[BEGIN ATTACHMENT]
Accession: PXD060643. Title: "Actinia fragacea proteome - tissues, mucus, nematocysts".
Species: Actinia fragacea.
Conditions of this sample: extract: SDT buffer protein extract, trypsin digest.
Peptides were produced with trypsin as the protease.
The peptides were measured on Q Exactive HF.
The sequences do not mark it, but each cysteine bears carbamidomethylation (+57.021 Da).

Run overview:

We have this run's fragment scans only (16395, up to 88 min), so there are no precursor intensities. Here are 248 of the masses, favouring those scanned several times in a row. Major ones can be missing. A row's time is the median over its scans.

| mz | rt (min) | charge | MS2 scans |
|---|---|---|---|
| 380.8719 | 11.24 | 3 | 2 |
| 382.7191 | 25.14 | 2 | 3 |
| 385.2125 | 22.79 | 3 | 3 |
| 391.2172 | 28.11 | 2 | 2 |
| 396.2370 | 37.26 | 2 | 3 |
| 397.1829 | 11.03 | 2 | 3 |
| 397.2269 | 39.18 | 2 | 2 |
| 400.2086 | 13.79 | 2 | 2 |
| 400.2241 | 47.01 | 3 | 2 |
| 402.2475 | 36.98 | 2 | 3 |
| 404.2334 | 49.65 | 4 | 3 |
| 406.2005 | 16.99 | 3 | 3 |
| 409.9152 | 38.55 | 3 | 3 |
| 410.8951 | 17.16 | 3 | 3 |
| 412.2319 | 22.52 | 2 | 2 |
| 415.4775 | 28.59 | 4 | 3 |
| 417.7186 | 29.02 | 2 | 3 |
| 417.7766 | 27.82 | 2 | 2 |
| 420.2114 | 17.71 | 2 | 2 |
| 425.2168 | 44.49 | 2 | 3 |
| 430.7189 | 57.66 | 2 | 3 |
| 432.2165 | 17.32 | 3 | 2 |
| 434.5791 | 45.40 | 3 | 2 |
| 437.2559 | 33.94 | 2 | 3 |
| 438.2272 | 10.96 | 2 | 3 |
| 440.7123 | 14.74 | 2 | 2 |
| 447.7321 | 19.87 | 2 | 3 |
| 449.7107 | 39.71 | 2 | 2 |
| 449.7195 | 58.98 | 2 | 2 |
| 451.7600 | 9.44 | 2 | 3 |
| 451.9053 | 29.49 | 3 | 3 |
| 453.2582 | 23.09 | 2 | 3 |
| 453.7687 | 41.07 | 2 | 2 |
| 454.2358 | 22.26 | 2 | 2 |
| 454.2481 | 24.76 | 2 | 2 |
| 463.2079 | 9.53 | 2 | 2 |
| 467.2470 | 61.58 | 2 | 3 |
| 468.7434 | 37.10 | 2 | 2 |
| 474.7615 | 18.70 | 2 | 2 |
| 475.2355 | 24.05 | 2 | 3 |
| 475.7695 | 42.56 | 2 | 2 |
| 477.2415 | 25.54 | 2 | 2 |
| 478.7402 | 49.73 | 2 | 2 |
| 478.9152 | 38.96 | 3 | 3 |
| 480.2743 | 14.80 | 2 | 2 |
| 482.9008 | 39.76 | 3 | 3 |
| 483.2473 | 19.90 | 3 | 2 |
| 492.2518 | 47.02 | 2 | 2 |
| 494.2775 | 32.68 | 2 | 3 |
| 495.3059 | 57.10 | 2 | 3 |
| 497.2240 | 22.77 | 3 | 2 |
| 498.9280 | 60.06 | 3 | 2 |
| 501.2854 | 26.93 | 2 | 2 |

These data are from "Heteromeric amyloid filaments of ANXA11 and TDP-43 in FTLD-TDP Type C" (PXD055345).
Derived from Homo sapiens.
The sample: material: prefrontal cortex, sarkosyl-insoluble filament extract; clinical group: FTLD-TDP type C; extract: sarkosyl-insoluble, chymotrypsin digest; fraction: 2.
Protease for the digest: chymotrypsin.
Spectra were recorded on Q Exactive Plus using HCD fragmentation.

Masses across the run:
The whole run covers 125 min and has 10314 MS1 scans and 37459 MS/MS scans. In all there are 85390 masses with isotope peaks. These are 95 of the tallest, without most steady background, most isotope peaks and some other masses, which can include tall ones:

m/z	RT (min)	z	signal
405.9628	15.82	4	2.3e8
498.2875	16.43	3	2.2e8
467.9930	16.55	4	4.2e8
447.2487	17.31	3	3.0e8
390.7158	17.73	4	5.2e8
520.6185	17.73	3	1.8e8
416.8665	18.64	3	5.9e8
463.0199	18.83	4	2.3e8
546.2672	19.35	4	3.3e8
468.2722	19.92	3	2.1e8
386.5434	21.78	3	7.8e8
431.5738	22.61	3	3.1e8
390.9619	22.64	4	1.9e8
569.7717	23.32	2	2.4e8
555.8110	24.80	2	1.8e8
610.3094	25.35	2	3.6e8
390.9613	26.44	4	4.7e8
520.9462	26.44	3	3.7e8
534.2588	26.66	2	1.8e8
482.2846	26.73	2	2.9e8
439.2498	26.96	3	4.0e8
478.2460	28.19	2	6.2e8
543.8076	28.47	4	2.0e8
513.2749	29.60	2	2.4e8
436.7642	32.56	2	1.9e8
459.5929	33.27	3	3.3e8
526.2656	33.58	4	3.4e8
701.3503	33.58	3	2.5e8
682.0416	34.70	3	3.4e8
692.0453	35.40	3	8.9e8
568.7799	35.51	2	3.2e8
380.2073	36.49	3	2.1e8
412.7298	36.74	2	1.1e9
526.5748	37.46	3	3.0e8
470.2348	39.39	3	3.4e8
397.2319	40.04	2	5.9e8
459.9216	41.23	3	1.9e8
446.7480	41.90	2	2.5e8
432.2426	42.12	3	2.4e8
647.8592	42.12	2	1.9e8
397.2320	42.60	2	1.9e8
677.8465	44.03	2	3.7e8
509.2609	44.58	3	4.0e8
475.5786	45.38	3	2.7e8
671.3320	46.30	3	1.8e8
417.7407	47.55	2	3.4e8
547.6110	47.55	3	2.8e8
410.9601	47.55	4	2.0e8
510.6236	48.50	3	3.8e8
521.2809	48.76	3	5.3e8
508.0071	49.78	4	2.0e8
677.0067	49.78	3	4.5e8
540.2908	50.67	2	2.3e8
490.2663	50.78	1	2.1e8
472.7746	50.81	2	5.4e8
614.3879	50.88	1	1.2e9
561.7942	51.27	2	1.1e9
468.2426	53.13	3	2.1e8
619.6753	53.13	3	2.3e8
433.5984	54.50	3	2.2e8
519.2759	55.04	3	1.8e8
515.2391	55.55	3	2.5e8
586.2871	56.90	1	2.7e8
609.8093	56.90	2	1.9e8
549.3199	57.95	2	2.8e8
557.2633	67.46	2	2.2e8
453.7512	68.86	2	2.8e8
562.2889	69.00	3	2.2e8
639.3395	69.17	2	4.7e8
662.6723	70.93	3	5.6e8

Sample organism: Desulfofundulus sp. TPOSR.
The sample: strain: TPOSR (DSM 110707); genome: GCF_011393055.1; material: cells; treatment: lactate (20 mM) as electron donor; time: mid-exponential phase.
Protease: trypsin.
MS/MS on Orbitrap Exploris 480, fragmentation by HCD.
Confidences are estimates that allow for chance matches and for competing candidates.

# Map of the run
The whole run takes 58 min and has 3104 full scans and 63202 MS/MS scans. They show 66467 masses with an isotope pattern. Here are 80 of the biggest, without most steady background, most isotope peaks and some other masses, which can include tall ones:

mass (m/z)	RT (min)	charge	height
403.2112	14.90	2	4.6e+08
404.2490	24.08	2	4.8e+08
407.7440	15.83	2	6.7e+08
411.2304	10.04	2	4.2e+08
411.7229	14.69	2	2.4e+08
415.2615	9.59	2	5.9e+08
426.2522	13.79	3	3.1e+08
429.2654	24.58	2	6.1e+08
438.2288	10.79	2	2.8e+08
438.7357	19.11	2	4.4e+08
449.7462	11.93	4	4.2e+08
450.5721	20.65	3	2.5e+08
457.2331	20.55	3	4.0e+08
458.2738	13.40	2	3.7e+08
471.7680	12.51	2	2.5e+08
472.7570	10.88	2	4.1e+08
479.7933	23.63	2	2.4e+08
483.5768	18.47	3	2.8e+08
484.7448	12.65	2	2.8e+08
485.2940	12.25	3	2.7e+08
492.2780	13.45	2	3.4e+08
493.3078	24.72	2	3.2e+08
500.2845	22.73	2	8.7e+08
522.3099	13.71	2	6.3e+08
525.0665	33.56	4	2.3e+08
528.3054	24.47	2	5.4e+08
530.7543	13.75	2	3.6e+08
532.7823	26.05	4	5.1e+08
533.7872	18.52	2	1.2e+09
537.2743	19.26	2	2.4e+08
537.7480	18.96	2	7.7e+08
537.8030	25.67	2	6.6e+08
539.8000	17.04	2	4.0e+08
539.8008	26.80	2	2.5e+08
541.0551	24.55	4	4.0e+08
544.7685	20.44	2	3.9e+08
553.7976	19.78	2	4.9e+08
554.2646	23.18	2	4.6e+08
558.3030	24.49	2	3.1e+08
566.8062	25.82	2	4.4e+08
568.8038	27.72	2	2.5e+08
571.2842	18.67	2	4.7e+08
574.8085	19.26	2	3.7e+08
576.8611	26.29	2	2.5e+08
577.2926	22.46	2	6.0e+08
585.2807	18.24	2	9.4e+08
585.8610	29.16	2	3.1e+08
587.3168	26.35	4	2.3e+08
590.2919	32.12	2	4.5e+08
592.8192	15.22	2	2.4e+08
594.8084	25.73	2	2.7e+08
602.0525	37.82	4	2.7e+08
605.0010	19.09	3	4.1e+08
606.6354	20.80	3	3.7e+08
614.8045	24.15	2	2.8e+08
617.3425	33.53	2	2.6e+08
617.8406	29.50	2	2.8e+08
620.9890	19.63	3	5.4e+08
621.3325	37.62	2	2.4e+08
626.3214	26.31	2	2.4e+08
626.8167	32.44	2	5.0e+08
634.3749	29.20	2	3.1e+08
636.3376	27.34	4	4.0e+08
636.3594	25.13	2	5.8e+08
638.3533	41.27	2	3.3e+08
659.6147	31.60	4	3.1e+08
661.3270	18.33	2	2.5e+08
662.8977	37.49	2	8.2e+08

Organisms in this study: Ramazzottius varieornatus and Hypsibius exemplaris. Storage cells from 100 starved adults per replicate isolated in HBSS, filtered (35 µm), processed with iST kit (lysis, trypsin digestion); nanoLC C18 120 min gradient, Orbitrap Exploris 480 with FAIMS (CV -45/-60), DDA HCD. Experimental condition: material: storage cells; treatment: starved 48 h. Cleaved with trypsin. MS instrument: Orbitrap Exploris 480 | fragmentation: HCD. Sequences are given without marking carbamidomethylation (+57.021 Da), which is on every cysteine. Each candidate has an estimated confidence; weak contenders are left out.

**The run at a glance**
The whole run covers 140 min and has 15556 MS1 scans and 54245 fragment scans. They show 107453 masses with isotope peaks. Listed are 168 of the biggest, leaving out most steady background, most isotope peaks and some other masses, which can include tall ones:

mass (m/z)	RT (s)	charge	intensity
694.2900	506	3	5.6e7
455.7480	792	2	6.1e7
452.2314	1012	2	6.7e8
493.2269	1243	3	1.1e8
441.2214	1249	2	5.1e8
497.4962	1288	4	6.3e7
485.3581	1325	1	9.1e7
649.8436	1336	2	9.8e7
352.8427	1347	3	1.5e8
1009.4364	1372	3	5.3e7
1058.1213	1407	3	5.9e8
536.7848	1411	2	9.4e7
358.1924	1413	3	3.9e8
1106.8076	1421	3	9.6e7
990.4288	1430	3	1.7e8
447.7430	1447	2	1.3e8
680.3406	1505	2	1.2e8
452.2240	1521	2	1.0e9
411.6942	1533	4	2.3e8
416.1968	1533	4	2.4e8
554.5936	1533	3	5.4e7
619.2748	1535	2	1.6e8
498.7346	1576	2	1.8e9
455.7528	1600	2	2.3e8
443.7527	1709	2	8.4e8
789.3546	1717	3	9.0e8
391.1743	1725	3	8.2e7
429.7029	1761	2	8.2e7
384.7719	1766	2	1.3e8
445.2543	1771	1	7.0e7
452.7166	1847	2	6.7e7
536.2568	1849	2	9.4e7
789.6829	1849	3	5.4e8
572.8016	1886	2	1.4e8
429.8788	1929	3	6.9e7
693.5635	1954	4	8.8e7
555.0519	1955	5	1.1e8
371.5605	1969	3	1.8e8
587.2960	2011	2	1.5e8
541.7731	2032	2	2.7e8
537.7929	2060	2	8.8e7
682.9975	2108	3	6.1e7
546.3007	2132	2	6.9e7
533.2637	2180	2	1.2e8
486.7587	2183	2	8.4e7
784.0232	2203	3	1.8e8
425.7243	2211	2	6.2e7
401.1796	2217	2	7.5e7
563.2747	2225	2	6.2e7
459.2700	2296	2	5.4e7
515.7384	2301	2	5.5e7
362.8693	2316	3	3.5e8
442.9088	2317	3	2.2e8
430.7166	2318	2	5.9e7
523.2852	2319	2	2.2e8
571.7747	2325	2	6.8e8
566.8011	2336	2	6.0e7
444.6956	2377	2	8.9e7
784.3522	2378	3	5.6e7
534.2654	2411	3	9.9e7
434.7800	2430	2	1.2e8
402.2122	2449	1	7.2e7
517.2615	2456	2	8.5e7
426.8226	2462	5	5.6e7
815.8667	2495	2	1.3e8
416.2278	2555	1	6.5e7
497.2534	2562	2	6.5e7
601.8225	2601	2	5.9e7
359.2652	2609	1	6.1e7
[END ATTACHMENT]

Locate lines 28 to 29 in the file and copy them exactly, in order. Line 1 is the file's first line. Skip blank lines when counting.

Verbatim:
| 417.7766 | 27.82 | 2 | 2 |
| 420.2114 | 17.71 | 2 | 2 |